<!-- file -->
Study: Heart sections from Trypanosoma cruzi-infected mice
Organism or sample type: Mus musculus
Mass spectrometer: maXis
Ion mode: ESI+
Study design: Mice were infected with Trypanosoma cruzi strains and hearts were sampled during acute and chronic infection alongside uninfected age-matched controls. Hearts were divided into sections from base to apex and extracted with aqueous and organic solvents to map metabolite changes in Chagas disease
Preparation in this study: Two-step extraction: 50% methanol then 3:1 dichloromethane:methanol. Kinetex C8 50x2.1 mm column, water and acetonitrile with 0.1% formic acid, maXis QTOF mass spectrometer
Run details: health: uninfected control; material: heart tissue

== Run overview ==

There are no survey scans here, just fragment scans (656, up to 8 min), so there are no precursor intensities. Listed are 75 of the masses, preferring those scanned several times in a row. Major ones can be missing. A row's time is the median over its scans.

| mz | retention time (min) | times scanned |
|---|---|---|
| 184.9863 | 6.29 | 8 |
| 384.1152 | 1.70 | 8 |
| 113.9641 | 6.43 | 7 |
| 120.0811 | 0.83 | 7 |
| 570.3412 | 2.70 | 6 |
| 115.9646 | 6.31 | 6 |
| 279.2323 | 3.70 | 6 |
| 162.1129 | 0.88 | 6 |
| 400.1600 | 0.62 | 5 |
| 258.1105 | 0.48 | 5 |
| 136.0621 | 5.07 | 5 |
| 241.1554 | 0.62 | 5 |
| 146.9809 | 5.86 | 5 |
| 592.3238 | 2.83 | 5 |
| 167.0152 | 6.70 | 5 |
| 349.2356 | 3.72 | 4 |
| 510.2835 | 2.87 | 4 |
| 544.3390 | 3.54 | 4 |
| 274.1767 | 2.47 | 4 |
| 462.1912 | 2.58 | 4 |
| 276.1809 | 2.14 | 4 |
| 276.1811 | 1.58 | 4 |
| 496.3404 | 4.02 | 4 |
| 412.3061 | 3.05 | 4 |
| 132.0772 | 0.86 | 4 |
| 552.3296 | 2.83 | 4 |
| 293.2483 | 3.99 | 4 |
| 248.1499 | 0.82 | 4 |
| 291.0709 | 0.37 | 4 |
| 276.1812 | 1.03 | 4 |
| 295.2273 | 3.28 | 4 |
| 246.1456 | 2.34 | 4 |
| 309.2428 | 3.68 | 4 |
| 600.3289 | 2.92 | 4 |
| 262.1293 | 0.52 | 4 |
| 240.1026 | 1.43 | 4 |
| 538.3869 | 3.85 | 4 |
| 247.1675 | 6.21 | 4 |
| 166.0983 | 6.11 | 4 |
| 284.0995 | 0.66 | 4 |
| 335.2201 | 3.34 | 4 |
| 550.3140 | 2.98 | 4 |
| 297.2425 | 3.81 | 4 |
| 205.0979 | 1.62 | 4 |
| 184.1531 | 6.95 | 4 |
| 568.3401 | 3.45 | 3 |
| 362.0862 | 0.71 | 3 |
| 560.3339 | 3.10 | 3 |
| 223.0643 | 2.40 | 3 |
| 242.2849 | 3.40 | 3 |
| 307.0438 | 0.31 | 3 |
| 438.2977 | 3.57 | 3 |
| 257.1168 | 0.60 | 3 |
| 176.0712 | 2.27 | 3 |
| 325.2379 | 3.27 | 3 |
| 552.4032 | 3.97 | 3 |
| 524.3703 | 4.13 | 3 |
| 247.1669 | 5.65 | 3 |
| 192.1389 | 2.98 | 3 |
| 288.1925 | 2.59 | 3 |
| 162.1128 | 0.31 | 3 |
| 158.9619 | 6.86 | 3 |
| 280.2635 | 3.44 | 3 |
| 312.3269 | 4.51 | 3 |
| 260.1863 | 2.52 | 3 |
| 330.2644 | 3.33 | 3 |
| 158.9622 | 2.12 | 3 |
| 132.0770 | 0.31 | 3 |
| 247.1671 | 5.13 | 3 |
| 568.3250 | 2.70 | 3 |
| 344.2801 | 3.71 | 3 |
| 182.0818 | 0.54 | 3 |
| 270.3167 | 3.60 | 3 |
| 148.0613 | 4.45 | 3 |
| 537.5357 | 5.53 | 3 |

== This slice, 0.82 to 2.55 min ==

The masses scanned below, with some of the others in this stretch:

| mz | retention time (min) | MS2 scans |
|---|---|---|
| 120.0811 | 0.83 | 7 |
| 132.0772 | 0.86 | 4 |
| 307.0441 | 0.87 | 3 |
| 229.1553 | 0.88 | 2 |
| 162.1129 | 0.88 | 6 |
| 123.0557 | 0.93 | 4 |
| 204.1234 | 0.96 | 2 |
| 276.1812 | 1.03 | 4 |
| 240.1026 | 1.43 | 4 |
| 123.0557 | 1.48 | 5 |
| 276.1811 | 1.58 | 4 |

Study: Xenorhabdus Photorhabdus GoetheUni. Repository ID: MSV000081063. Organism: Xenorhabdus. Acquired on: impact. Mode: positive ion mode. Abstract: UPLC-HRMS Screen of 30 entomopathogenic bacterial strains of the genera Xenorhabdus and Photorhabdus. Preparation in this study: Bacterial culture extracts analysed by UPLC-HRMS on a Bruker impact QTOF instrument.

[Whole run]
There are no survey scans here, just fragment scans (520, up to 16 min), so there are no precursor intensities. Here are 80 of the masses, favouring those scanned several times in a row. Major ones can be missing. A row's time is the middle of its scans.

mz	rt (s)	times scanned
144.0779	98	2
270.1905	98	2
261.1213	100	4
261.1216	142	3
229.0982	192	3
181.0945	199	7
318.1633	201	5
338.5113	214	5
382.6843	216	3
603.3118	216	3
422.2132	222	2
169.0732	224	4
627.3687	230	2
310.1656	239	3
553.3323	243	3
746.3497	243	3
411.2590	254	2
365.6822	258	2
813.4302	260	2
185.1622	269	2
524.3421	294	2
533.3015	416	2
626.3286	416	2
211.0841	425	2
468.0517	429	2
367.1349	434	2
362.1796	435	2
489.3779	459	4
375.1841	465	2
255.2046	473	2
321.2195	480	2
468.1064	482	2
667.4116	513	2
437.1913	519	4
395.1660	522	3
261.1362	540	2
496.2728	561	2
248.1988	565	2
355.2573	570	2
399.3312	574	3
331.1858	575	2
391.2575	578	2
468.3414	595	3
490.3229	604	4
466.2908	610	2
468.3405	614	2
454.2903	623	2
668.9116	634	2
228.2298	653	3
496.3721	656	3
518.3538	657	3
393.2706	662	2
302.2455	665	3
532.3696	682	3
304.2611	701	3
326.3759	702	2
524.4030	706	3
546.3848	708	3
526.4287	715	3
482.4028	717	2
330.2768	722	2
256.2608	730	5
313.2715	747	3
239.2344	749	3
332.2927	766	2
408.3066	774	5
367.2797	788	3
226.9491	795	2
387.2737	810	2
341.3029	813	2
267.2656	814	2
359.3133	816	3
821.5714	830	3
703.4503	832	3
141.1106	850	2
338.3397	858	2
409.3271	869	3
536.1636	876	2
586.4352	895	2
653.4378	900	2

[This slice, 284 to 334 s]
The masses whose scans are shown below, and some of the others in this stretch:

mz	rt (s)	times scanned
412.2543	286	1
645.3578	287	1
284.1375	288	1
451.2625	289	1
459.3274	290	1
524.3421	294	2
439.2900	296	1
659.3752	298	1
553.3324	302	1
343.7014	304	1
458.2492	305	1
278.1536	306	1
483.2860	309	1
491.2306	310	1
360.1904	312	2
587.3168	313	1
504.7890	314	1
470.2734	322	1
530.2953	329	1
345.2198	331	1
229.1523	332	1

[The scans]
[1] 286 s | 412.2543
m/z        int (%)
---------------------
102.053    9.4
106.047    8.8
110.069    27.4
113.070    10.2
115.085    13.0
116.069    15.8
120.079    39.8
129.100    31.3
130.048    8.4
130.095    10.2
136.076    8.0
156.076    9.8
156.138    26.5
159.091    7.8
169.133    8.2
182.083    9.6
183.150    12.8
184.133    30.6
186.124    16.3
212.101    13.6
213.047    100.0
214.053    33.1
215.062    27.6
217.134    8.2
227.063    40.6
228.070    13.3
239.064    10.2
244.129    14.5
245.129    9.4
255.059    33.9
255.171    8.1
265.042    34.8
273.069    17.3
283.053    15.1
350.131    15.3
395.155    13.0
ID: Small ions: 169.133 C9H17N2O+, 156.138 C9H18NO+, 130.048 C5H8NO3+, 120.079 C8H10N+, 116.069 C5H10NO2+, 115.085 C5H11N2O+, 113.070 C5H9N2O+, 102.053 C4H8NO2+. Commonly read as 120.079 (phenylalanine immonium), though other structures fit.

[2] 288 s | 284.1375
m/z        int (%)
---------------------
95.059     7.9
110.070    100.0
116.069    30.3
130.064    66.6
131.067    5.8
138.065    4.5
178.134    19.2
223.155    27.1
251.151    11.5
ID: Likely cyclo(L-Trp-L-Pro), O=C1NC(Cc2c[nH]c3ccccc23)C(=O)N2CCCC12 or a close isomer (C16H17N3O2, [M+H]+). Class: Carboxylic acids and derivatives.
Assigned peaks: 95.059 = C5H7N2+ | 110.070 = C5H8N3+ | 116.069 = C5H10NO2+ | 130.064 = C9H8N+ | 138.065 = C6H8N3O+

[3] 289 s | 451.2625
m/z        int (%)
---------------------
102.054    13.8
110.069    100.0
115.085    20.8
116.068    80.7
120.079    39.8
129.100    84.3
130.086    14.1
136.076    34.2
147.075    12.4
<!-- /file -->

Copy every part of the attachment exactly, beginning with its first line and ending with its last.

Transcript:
Study: Heart sections from Trypanosoma cruzi-infected mice
Organism or sample type: Mus musculus
Mass spectrometer: maXis
Ion mode: ESI+
Study design: Mice were infected with Trypanosoma cruzi strains and hearts were sampled during acute and chronic infection alongside uninfected age-matched controls. Hearts were divided into sections from base to apex and extracted with aqueous and organic solvents to map metabolite changes in Chagas disease
Preparation in this study: Two-step extraction: 50% methanol then 3:1 dichloromethane:methanol. Kinetex C8 50x2.1 mm column, water and acetonitrile with 0.1% formic acid, maXis QTOF mass spectrometer
Run details: health: uninfected control; material: heart tissue

== Run overview ==

There are no survey scans here, just fragment scans (656, up to 8 min), so there are no precursor intensities. Listed are 75 of the masses, preferring those scanned several times in a row. Major ones can be missing. A row's time is the median over its scans.

| mz | retention time (min) | times scanned |
|---|---|---|
| 184.9863 | 6.29 | 8 |
| 384.1152 | 1.70 | 8 |
| 113.9641 | 6.43 | 7 |
| 120.0811 | 0.83 | 7 |
| 570.3412 | 2.70 | 6 |
| 115.9646 | 6.31 | 6 |
| 279.2323 | 3.70 | 6 |
| 162.1129 | 0.88 | 6 |
| 400.1600 | 0.62 | 5 |
| 258.1105 | 0.48 | 5 |
| 136.0621 | 5.07 | 5 |
| 241.1554 | 0.62 | 5 |
| 146.9809 | 5.86 | 5 |
| 592.3238 | 2.83 | 5 |
| 167.0152 | 6.70 | 5 |
| 349.2356 | 3.72 | 4 |
| 510.2835 | 2.87 | 4 |
| 544.3390 | 3.54 | 4 |
| 274.1767 | 2.47 | 4 |
| 462.1912 | 2.58 | 4 |
| 276.1809 | 2.14 | 4 |
| 276.1811 | 1.58 | 4 |
| 496.3404 | 4.02 | 4 |
| 412.3061 | 3.05 | 4 |
| 132.0772 | 0.86 | 4 |
| 552.3296 | 2.83 | 4 |
| 293.2483 | 3.99 | 4 |
| 248.1499 | 0.82 | 4 |
| 291.0709 | 0.37 | 4 |
| 276.1812 | 1.03 | 4 |
| 295.2273 | 3.28 | 4 |
| 246.1456 | 2.34 | 4 |
| 309.2428 | 3.68 | 4 |
| 600.3289 | 2.92 | 4 |
| 262.1293 | 0.52 | 4 |
| 240.1026 | 1.43 | 4 |
| 538.3869 | 3.85 | 4 |
| 247.1675 | 6.21 | 4 |
| 166.0983 | 6.11 | 4 |
| 284.0995 | 0.66 | 4 |
| 335.2201 | 3.34 | 4 |
| 550.3140 | 2.98 | 4 |
| 297.2425 | 3.81 | 4 |
| 205.0979 | 1.62 | 4 |
| 184.1531 | 6.95 | 4 |
| 568.3401 | 3.45 | 3 |
| 362.0862 | 0.71 | 3 |
| 560.3339 | 3.10 | 3 |
| 223.0643 | 2.40 | 3 |
| 242.2849 | 3.40 | 3 |
| 307.0438 | 0.31 | 3 |
| 438.2977 | 3.57 | 3 |
| 257.1168 | 0.60 | 3 |
| 176.0712 | 2.27 | 3 |
| 325.2379 | 3.27 | 3 |
| 552.4032 | 3.97 | 3 |
| 524.3703 | 4.13 | 3 |
| 247.1669 | 5.65 | 3 |
| 192.1389 | 2.98 | 3 |
| 288.1925 | 2.59 | 3 |
| 162.1128 | 0.31 | 3 |
| 158.9619 | 6.86 | 3 |
| 280.2635 | 3.44 | 3 |
| 312.3269 | 4.51 | 3 |
| 260.1863 | 2.52 | 3 |
| 330.2644 | 3.33 | 3 |
| 158.9622 | 2.12 | 3 |
| 132.0770 | 0.31 | 3 |
| 247.1671 | 5.13 | 3 |
| 568.3250 | 2.70 | 3 |
| 344.2801 | 3.71 | 3 |
| 182.0818 | 0.54 | 3 |
| 270.3167 | 3.60 | 3 |
| 148.0613 | 4.45 | 3 |
| 537.5357 | 5.53 | 3 |

== This slice, 0.82 to 2.55 min ==

The masses scanned below, with some of the others in this stretch:

| mz | retention time (min) | MS2 scans |
|---|---|---|
| 120.0811 | 0.83 | 7 |
| 132.0772 | 0.86 | 4 |
| 307.0441 | 0.87 | 3 |
| 229.1553 | 0.88 | 2 |
| 162.1129 | 0.88 | 6 |
| 123.0557 | 0.93 | 4 |
| 204.1234 | 0.96 | 2 |
| 276.1812 | 1.03 | 4 |
| 240.1026 | 1.43 | 4 |
| 123.0557 | 1.48 | 5 |
| 276.1811 | 1.58 | 4 |

Study: Xenorhabdus Photorhabdus GoetheUni. Repository ID: MSV000081063. Organism: Xenorhabdus. Acquired on: impact. Mode: positive ion mode. Abstract: UPLC-HRMS Screen of 30 entomopathogenic bacterial strains of the genera Xenorhabdus and Photorhabdus. Preparation in this study: Bacterial culture extracts analysed by UPLC-HRMS on a Bruker impact QTOF instrument.

[Whole run]
There are no survey scans here, just fragment scans (520, up to 16 min), so there are no precursor intensities. Here are 80 of the masses, favouring those scanned several times in a row. Major ones can be missing. A row's time is the middle of its scans.

mz	rt (s)	times scanned
144.0779	98	2
270.1905	98	2
261.1213	100	4
261.1216	142	3
229.0982	192	3
181.0945	199	7
318.1633	201	5
338.5113	214	5
382.6843	216	3
603.3118	216	3
422.2132	222	2
169.0732	224	4
627.3687	230	2
310.1656	239	3
553.3323	243	3
746.3497	243	3
411.2590	254	2
365.6822	258	2
813.4302	260	2
185.1622	269	2
524.3421	294	2
533.3015	416	2
626.3286	416	2
211.0841	425	2
468.0517	429	2
367.1349	434	2
362.1796	435	2
489.3779	459	4
375.1841	465	2
255.2046	473	2
321.2195	480	2
468.1064	482	2
667.4116	513	2
437.1913	519	4
395.1660	522	3
261.1362	540	2
496.2728	561	2
248.1988	565	2
355.2573	570	2
399.3312	574	3
331.1858	575	2
391.2575	578	2
468.3414	595	3
490.3229	604	4
466.2908	610	2
468.3405	614	2
454.2903	623	2
668.9116	634	2
228.2298	653	3
496.3721	656	3
518.3538	657	3
393.2706	662	2
302.2455	665	3
532.3696	682	3
304.2611	701	3
326.3759	702	2
524.4030	706	3
546.3848	708	3
526.4287	715	3
482.4028	717	2
330.2768	722	2
256.2608	730	5
313.2715	747	3
239.2344	749	3
332.2927	766	2
408.3066	774	5
367.2797	788	3
226.9491	795	2
387.2737	810	2
341.3029	813	2
267.2656	814	2
359.3133	816	3
821.5714	830	3
703.4503	832	3
141.1106	850	2
338.3397	858	2
409.3271	869	3
536.1636	876	2
586.4352	895	2
653.4378	900	2

[This slice, 284 to 334 s]
The masses whose scans are shown below, and some of the others in this stretch:

mz	rt (s)	times scanned
412.2543	286	1
645.3578	287	1
284.1375	288	1
451.2625	289	1
459.3274	290	1
524.3421	294	2
439.2900	296	1
659.3752	298	1
553.3324	302	1
343.7014	304	1
458.2492	305	1
278.1536	306	1
483.2860	309	1
491.2306	310	1
360.1904	312	2
587.3168	313	1
504.7890	314	1
470.2734	322	1
530.2953	329	1
345.2198	331	1
229.1523	332	1

[The scans]
[1] 286 s | 412.2543
m/z        int (%)
---------------------
102.053    9.4
106.047    8.8
110.069    27.4
113.070    10.2
115.085    13.0
116.069    15.8
120.079    39.8
129.100    31.3
130.048    8.4
130.095    10.2
136.076    8.0
156.076    9.8
156.138    26.5
159.091    7.8
169.133    8.2
182.083    9.6
183.150    12.8
184.133    30.6
186.124    16.3
212.101    13.6
213.047    100.0
214.053    33.1
215.062    27.6
217.134    8.2
227.063    40.6
228.070    13.3
239.064    10.2
244.129    14.5
245.129    9.4
255.059    33.9
255.171    8.1
265.042    34.8
273.069    17.3
283.053    15.1
350.131    15.3
395.155    13.0
ID: Small ions: 169.133 C9H17N2O+, 156.138 C9H18NO+, 130.048 C5H8NO3+, 120.079 C8H10N+, 116.069 C5H10NO2+, 115.085 C5H11N2O+, 113.070 C5H9N2O+, 102.053 C4H8NO2+. Commonly read as 120.079 (phenylalanine immonium), though other structures fit.

[2] 288 s | 284.1375
m/z        int (%)
---------------------
95.059     7.9
110.070    100.0
116.069    30.3
130.064    66.6
131.067    5.8
138.065    4.5
178.134    19.2
223.155    27.1
251.151    11.5
ID: Likely cyclo(L-Trp-L-Pro), O=C1NC(Cc2c[nH]c3ccccc23)C(=O)N2CCCC12 or a close isomer (C16H17N3O2, [M+H]+). Class: Carboxylic acids and derivatives.
Assigned peaks: 95.059 = C5H7N2+ | 110.070 = C5H8N3+ | 116.069 = C5H10NO2+ | 130.064 = C9H8N+ | 138.065 = C6H8N3O+

[3] 289 s | 451.2625
m/z        int (%)
---------------------
102.054    13.8
110.069    100.0
115.085    20.8
116.068    80.7
120.079    39.8
129.100    84.3
130.086    14.1
136.076    34.2
147.075    12.4